Aristotle thinks that the highest good is happiness. Indeed, he thinks that this is most people’s opinion. However, our inquiry can’t end here: as Aristotle points out, different people take happiness to be different things:

Some take it [happiness] to be one thing, others another. Indeed, the same person often changes his mind; for when he has fallen ill, he thinks happiness is health, and when he has fallen in poverty, he thinks it is wealth [... Among the wise,] however, some used to think that besides these many goods there is some other good that exists in its own right and that causes all these goods to be goods. (1095a22 ff.)

Aristotle wants to reject some of these conceptions of happiness. That is, he wants to reject the claim that happiness is pleasure or gratification, that happiness is honor, and that happiness is some sort of thing that exists in its own right, namely, the Idea of the good. He discusses pleasure more thoroughly later, in books 7 and 10.

Aristotle’s case against the claim that honor is the ultimate good is brief, but substantial. It relies on an important distinction between intrinsic and extrinsic properties. Roughly, a property of an object is intrinsic if the object has it merely in virtue of how it is by itself. Otherwise, the property is extrinsic. For instance, suppose that John is a certain heigh, say, 6ft tall. The property of having that height is usually taken to be intrinsic. Now suppose that John also has the property of being taller than most people in a certain room. That is an extrinsic property, because it depends not only on John’s height, but also on the properties of people other than John, namely, their heights.1

Aristotle claims that honor can’t be the ultimate good. For honor depends on the judgments of other people, whereas the ultimate good does not. In other words, honor is had extrinsically, whereas the ultimate good is had intrinsically:

This [i.e. honor], however, appears to be too superficial to be what we are seeking, for it seems to depend more on those who honor than on the one honored, whereas we intuitively believe that the good is something of our own and hard to take from us. (1095b24)

Let’s now consider the view that the good is something that exists in its own right. Let’s call that thing which exists in its own right the Idea of the good, and the view that the good is that idea of the good the Platonic View. Aristotle offers several arguments against this view. The first is somewhat complicated, but very interesting. Unfortunately, examining it in all detail would take us too far afield. So let’s consider the other ones.

Let’s start with these remarks:

Further, good is spoken of in as many ways as being [is spoken of]: in what it is, as god and mind; in quality, as the virtues; in quantity, as the measured amount; in relative, as the useful [...] Hence it is clear that the good cannot be some common and single universal; for if it were, it would be spoken of in only one [of the types of] predication, not in them all.

As Terence Irwin points out, Aristotle thought that the most general answer to the question what a thing is, is given by pointing out the category to which it belongs. Among other categories, Aristotle considered substance, quality, and quantity.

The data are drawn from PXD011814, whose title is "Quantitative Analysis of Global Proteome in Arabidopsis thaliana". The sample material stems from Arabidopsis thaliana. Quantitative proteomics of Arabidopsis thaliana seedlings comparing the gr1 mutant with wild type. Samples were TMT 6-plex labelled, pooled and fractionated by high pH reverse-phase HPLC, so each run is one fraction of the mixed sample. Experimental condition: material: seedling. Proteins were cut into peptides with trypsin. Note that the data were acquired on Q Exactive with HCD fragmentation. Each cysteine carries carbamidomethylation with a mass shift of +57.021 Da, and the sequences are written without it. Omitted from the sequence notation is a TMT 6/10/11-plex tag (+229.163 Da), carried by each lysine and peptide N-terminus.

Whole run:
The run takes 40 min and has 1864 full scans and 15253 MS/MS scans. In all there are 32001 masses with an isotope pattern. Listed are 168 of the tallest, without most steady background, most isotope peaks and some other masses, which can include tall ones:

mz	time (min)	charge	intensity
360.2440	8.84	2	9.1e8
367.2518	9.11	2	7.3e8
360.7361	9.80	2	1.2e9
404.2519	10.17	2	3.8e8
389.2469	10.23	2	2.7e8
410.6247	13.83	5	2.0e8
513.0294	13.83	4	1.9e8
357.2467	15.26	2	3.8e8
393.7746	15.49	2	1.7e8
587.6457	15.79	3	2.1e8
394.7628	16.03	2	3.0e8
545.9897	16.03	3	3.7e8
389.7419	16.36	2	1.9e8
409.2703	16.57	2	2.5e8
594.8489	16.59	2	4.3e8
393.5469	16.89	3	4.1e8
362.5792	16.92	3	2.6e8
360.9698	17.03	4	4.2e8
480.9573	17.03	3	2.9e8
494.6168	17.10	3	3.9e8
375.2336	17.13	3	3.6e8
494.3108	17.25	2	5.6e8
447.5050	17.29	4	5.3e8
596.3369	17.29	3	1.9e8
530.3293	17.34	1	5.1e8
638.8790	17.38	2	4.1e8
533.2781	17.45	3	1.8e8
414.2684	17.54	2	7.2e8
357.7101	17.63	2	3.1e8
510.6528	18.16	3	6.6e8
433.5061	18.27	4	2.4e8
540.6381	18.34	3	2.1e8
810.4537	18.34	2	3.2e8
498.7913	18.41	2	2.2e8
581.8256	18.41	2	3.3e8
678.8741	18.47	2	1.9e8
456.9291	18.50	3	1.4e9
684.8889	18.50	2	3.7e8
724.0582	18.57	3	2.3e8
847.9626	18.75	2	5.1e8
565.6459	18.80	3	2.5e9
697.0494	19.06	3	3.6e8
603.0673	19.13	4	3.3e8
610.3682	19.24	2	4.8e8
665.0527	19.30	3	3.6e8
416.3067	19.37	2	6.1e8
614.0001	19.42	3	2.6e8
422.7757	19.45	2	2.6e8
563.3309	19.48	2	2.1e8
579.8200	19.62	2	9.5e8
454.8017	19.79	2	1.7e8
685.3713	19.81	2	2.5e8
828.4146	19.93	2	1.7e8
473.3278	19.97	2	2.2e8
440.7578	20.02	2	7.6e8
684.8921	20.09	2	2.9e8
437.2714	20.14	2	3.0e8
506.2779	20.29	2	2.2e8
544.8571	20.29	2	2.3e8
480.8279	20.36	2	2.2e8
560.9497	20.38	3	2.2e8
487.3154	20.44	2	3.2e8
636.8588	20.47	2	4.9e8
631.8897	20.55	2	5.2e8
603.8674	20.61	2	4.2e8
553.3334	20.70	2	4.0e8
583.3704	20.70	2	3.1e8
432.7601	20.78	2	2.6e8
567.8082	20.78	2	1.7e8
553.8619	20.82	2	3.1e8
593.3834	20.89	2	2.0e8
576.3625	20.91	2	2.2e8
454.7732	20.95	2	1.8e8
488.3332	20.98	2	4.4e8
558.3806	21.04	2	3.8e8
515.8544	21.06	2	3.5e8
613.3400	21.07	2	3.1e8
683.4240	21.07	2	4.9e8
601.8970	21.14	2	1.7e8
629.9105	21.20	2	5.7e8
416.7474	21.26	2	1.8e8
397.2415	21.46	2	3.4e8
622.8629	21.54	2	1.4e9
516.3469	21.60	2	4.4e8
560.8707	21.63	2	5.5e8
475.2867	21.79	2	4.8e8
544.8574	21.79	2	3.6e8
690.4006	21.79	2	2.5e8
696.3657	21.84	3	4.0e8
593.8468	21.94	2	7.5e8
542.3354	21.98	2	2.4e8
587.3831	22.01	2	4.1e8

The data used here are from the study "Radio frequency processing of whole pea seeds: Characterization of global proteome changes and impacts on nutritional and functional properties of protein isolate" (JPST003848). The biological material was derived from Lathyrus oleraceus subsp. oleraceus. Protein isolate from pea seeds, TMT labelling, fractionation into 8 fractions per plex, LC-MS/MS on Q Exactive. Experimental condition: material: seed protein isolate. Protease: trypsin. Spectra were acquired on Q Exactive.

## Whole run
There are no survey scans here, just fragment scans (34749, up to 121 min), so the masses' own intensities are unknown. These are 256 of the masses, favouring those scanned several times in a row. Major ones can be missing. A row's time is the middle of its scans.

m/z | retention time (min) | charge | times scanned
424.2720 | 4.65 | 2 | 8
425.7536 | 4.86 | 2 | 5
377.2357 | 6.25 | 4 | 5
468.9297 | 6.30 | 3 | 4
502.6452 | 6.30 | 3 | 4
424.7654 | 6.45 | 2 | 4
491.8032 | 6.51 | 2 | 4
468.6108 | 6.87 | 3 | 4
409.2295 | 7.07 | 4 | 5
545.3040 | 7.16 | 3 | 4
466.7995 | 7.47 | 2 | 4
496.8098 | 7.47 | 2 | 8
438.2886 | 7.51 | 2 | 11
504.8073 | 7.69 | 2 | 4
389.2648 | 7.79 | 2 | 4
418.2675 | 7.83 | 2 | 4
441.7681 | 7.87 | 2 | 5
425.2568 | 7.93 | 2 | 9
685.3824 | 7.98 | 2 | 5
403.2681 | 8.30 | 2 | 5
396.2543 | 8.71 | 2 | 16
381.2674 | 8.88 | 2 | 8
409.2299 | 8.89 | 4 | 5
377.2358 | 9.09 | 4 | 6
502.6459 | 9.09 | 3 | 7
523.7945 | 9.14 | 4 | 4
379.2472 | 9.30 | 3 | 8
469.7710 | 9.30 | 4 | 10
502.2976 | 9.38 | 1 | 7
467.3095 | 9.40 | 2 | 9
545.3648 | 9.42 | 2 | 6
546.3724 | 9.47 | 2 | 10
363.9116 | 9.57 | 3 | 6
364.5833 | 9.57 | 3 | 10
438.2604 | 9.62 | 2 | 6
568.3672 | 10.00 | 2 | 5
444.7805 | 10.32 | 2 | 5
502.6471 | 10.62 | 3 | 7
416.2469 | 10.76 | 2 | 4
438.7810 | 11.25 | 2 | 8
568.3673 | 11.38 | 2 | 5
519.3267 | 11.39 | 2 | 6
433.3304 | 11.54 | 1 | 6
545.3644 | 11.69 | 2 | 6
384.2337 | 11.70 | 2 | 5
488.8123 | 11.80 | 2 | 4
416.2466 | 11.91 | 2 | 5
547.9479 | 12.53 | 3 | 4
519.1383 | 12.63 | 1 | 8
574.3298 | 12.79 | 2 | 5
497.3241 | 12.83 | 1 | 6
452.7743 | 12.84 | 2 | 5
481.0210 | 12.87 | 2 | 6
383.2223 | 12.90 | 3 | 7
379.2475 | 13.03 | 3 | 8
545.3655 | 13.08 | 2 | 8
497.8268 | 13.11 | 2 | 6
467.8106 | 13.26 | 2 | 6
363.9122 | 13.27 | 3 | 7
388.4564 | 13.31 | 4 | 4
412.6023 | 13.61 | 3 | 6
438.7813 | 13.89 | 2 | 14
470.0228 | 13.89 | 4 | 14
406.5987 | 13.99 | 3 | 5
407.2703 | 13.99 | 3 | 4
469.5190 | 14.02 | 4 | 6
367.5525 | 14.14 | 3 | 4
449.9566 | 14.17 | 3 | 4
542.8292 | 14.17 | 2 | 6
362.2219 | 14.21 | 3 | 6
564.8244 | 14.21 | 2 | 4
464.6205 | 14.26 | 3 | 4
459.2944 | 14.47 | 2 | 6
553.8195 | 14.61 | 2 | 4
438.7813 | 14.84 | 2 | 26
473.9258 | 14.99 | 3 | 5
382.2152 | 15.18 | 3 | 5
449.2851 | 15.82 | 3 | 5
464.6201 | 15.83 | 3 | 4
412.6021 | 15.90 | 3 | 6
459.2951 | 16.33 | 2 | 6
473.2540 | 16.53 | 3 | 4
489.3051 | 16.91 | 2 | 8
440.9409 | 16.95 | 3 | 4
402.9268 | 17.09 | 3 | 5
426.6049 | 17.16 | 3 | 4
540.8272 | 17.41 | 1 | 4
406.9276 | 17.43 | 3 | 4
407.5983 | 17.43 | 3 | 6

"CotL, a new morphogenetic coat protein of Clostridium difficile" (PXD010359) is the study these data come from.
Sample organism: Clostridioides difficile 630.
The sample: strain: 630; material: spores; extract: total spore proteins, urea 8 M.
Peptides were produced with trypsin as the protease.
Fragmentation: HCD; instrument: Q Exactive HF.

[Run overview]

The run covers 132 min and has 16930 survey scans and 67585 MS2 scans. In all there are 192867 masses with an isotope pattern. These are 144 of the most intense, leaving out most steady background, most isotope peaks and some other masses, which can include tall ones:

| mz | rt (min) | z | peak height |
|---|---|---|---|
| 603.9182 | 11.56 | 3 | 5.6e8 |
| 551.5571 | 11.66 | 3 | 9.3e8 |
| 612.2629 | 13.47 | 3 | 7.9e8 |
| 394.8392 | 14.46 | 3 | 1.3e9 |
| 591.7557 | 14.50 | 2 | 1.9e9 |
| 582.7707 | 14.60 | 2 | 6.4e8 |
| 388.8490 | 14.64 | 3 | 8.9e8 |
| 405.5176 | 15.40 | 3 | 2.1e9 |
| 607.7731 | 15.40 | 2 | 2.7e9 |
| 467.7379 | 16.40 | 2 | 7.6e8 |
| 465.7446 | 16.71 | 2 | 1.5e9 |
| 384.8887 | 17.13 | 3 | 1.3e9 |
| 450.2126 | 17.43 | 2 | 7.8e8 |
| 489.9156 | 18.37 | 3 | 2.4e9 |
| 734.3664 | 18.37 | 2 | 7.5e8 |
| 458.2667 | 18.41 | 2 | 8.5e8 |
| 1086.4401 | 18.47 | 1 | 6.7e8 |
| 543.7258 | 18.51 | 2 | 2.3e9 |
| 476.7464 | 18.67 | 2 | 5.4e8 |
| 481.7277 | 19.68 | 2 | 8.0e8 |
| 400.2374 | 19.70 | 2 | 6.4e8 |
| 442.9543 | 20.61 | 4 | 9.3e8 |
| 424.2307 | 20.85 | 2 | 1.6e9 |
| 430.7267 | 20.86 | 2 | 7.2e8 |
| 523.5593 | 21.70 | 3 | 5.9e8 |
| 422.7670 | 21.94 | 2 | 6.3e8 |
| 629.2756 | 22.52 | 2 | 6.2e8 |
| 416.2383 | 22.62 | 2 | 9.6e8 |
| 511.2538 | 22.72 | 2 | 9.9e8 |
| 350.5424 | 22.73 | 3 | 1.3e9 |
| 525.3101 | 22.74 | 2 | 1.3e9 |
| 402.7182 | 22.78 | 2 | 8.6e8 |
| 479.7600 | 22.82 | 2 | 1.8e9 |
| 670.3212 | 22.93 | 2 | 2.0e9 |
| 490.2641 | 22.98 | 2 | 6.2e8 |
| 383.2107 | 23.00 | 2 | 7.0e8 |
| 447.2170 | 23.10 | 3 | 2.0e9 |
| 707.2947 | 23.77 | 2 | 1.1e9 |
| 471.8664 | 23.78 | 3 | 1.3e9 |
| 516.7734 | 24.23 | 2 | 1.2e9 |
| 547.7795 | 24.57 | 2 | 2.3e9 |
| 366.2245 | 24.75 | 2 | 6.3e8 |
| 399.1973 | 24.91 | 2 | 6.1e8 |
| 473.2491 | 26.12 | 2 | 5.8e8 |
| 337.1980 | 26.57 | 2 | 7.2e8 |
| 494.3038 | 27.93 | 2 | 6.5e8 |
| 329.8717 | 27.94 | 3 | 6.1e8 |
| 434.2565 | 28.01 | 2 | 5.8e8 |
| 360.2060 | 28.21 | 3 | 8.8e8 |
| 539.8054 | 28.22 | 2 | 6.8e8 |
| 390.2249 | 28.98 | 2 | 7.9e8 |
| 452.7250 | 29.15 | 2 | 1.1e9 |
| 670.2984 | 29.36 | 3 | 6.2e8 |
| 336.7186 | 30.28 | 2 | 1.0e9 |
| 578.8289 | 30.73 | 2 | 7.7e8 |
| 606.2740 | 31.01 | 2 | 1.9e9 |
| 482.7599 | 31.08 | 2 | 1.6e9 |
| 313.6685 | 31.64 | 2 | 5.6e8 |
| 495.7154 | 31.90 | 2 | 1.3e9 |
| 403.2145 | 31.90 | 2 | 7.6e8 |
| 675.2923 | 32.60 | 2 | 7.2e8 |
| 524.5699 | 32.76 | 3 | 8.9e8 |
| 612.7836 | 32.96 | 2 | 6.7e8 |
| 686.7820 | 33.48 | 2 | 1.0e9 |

Aristotle didn’t think that any two things in different categories could be subsumed under a more general classification. This is why he thinks there can’t be a single property (we’ll be assuming that by “universal” he just means property) that is shared by all the things that are good: corresponding to each category, there is a thing that is the good in that category, but since the different categories can’t be themselves subsumed under a more general class, he thinks that the goods corresponding to the different categories can’t be so subsumed either. In Irwin’s words, “since the goodness of any thing depends on the kind of thing it is, goodness can be no more a unified property than being is." (Note to book 1, ch. 6, ?3).

Here is another argument to reject the Platonic view:

Further, if a number of things have a single Idea, there is also a single science of them; hence [if there were an Idea of good] there would also be some science of all goods. But, in fact, there are many sciences even of the goods under one [type of] predication. [... Hence there is no science of the good, and so no Idea]. (1096a30)

Questions: Do you think this is a good argument? Why?

3 The human good

Aristotle has given us some reasons to reject the previews answers to his main question. Now he is going to present his own view. He starts by presenting some criteria that the good must satisfy:

Aristotle thinks that happiness satisfies all these criteria. As we’ll see, he thinks this result matches well with some common opinions. However, his answer to the question what the good is doesn’t end here. For people have different opinions as to what happiness amounts to.

Next, Aristotle will offer a theory of the good. Aristotle has offered some reason to think that the human good is happiness. Now he will try to explain in virtue of what happiness is the human good.

1It’s important not to confuse intrinsic properties with essential properties. Properties are said to be essential to an object when that object couldn’t have existed without having it. We’ll rarely talk about essential properties in this class.